Depth here is critical because the Ducks like to play a deep rotation. Last year they regularly used 25-26 players in their defensive lineup, to keep pace with their blur offense, which regularly reels off 1:30, eight-play drives and 80 plays a game. Either Clay, Kaddu and Lokombo will have to be Iron Men, or the reserves will have to get up to speed in a hurry.

On the defensive line, Oregon lost three very capable seniors in defensive end/linebacker hybrid Kenny Rowe and tackles Brandon Bair and Zac Clark. Going into spring this looked like a team weakness, but the unit had a terrific month of practice, emerging as a potential upgrade this fall. Converted tight end Dion Jordan has harnessed his awesome athletic ability, and at 6-7 230, he uses his wingspan and agility extremely well on the weak side, either rushing the passer or dropping back in the coverage as Oregon’s “drop end” in their flexible 4-3/3-4 scheme. Sophomores Ricky Heimuli (6-4, 321) and Wade Keliikipi (6-2, 289) appeared almost unblockable in some of April’s drills and scrimmages. They’re strong, tough, quick and durable, and seem ready to anchor the defensive line. Terrell Turner, who sat out spring drills (6-3, 273) is the vocal leader and comic relief in the group. He had 33 tackles and 5.5 tackles for loss in 2010. Also a leader by example in the weight room, he benches 405 lbs, over 1200 pounds in his combined clean, squat and bench press.

Taylor Hart, Jared Ebert and Brandon Hanna will all contribute in this rotation, and line coach Jerry Azzinaro is an inspiring teacher and a master of technique, best known for sending Dwight Freeney to the NFL while at Syracuse.

Oregon is loaded in the secondary. They return three starters in All-American Cliff Harris, also an explosive punt returner who had five total touchdowns last season, heady, hard-hitting safety John Boyett, who has had 90 and 78 tackles in his two seasons since breaking into the lineup as a redshirt freshman, and strong safety Eddie Pleasant, a former linebacker with electronically-timed 4.74 speed in the 40, 65 tackles last season. There are a host of candidates for the fourth spot, including senior Anthony Gildon, who boasts a 39.5-inch vertical leap, and promising redshirt freshmen Terrance Mitchell, Dior Mathis, Erick Dargan and Troy Hill. Scott Grady and Brian Jackson provide depth, both of them seasoned by roles in the rotation last season along with standout special teams play.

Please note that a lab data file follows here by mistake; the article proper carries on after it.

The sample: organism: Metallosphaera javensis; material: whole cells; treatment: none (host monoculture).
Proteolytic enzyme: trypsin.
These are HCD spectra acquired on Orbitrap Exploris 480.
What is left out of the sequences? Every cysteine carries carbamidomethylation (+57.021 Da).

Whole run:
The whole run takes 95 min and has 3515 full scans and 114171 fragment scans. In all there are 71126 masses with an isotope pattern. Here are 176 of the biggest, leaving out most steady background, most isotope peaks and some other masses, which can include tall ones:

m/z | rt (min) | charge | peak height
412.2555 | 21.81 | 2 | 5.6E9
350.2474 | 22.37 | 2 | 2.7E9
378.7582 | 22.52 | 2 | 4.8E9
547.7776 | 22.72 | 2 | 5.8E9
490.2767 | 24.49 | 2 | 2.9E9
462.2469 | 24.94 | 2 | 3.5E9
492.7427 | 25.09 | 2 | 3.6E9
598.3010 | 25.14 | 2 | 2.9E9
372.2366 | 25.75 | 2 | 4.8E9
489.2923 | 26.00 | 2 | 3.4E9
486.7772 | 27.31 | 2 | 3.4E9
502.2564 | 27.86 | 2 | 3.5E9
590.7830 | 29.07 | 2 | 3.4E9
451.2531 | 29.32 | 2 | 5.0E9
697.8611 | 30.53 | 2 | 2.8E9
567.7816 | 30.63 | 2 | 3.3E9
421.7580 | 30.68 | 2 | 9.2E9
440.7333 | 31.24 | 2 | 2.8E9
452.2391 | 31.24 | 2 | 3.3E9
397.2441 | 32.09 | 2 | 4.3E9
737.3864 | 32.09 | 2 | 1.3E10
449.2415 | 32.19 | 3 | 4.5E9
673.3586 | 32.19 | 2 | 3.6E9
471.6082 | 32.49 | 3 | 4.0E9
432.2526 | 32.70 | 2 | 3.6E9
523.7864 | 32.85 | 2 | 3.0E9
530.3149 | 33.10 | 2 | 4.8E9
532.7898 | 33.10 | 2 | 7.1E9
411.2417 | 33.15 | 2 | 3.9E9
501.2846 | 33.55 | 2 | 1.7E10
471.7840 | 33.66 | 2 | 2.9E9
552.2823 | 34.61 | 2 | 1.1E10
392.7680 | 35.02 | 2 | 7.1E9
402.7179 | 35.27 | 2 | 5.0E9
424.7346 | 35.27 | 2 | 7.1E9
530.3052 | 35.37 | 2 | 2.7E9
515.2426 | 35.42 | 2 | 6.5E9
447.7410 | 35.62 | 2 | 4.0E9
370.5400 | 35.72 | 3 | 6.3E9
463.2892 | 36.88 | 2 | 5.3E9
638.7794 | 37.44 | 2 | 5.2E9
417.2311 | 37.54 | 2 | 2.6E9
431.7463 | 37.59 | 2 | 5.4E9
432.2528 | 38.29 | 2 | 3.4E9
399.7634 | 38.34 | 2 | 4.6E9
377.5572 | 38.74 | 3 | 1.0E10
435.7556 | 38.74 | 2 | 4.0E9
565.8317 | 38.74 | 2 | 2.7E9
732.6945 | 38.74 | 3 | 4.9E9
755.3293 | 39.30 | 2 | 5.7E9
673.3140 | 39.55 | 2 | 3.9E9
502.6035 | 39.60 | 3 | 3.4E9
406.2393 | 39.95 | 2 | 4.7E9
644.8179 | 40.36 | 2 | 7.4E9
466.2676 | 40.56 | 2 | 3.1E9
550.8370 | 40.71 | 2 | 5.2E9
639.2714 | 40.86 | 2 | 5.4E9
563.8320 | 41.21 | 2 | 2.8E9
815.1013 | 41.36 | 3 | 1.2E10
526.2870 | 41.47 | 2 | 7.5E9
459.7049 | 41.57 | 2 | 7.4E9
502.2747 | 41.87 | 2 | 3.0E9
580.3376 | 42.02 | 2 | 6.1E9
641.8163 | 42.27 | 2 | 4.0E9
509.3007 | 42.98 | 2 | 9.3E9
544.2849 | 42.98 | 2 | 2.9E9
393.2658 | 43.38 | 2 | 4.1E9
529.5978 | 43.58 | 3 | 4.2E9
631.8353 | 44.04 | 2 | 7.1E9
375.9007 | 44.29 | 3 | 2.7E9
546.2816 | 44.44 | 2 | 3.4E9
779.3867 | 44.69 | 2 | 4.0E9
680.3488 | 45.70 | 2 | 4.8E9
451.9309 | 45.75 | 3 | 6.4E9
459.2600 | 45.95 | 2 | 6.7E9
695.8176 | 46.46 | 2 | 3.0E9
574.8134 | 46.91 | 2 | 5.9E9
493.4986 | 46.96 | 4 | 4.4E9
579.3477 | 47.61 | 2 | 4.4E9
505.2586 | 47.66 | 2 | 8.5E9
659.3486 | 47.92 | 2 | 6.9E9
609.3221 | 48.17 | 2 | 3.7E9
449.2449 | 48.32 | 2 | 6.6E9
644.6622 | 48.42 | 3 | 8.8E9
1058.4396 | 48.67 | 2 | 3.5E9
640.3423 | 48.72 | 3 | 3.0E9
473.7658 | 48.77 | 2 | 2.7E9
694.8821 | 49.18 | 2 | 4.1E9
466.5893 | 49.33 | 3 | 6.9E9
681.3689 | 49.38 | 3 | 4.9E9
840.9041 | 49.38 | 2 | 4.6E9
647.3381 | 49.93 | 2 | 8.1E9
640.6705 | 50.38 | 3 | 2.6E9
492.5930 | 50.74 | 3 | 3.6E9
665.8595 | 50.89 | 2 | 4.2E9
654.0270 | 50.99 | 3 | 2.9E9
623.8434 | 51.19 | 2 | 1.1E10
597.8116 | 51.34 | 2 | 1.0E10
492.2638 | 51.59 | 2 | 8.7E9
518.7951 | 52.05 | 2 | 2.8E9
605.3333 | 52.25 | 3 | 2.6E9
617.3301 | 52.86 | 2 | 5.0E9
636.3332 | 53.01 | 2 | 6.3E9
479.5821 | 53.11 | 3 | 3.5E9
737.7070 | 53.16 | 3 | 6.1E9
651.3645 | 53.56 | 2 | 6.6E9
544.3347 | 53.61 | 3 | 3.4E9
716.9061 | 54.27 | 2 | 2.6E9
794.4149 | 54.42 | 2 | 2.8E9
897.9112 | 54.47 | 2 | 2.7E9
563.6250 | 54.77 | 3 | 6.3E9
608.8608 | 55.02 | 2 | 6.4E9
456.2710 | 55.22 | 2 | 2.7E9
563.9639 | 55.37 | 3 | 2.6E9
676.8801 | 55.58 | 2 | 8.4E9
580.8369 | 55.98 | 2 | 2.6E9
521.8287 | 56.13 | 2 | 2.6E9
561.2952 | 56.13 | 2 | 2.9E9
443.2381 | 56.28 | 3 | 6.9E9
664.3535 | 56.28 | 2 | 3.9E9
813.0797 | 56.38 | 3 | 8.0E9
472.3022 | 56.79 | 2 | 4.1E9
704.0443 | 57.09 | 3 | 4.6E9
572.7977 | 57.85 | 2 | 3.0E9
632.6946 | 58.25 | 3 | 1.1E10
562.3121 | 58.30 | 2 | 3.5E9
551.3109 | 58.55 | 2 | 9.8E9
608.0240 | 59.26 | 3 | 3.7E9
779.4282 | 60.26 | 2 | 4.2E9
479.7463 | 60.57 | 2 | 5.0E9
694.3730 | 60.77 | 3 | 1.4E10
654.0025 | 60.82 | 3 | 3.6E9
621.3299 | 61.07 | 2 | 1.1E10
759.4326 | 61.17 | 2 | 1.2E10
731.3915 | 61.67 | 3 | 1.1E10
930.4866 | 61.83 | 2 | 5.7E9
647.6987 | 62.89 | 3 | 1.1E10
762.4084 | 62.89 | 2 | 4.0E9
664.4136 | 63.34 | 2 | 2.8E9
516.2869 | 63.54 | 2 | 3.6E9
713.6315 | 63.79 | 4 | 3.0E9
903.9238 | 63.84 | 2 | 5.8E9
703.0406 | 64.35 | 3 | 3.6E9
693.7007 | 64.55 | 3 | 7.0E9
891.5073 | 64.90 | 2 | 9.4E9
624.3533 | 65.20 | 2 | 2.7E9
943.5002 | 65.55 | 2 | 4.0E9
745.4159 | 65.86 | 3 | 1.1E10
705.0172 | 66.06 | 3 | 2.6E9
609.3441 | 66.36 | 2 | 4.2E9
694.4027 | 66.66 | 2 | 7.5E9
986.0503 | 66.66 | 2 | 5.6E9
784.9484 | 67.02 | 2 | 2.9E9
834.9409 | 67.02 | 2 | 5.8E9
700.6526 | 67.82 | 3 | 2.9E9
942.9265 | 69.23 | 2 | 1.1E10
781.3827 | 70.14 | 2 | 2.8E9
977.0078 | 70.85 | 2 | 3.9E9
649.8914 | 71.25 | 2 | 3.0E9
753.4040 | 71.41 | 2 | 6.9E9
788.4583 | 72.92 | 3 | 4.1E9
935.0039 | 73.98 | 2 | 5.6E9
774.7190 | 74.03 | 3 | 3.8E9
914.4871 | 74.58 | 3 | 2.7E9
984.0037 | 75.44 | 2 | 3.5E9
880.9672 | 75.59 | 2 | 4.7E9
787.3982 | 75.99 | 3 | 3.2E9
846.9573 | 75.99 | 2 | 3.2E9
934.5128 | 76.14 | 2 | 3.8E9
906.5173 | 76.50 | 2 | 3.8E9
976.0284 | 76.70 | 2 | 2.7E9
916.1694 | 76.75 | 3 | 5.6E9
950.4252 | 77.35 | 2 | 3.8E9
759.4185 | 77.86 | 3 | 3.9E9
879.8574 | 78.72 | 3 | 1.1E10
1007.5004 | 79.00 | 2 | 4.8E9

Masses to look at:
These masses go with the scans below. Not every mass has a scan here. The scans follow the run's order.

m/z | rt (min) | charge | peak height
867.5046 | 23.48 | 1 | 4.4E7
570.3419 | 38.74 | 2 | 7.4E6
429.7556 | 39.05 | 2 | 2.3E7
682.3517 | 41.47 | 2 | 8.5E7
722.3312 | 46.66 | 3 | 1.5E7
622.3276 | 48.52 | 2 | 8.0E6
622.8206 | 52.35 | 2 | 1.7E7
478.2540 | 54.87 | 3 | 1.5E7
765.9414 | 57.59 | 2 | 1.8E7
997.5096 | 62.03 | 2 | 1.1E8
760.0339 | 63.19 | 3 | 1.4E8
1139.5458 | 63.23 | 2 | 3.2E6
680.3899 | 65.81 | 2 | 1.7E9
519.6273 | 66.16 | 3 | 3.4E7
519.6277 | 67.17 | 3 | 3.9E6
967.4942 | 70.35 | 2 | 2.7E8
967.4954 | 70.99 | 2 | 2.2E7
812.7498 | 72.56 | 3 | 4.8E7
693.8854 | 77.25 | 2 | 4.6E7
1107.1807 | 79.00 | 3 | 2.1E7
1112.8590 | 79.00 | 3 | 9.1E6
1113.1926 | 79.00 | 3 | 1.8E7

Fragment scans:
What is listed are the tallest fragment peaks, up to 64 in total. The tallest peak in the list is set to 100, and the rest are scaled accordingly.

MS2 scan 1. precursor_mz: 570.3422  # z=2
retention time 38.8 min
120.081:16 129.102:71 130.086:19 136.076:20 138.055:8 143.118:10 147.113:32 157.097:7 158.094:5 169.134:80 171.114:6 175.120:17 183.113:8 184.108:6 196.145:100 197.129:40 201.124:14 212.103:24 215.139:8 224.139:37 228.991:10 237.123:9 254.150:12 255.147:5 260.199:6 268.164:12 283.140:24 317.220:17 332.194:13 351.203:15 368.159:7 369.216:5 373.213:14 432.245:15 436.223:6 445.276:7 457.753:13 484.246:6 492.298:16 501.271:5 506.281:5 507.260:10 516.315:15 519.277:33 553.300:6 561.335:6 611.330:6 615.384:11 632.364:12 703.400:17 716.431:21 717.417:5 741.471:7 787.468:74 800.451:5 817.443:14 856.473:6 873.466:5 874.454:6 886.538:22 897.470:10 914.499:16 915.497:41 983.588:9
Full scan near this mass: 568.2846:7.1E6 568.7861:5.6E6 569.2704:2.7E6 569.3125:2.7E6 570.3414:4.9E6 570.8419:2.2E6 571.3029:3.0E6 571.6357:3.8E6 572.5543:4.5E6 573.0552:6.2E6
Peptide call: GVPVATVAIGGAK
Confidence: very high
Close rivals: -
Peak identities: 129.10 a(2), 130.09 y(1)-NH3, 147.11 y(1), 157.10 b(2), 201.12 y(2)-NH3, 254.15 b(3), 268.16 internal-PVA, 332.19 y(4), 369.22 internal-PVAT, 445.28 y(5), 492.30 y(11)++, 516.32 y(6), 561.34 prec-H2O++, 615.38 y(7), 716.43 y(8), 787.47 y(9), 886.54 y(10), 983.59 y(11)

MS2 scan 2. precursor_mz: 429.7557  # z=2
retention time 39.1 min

3. What do you see as LSU’s biggest strength?
We’ll find out September 3rd. The Tigers return a ton of athletic ability and speed from a team that went 11-2 last season and trounced Texas A&M in the Cotton Bowl. They’re among the favorites for the national title, with a fervent fanbase and a rich tradition. Cowboy Stadium will be a sea of purple and gold in the most-anticipated season opener in Oregon history. Les Miles and his team have Oregon’s full attention and complete respect.

4. Which position matchup do you see as the biggest opportunity for the Ducks in their opener against LSU?
Several of the matchups look challenging. This will be a tough game. But Oregon appears to have an edge at quarterback, where Thomas has proven himself to be more productive and efficient running the Duck offense than his counterpart Jordan Jefferson of LSU, who struggles with inconsistency and poor decision-making. The LSU linebackers are talented, but they’ll be tested by Oregon’s short passing game, in particular the three very capable tight ends.

If you choose to play along, I may use your answers in a post featuring your site and I may use your answers for a round table discussion. Tell me anything that you might want me to mention about you or your site(s).
Bob, thanks for letting me play along. I hope my answers were useful, and best wishes to you and the Tiger fans. We’re all looking forward to a memorable start to the 2011 season.

About my blog, The Duck Stops Here is a site for opinions, commentary and analysis on Duck football. We try to be informative and entertaining, and like to say, “Duck football is not life or death. It’s way more important than that.”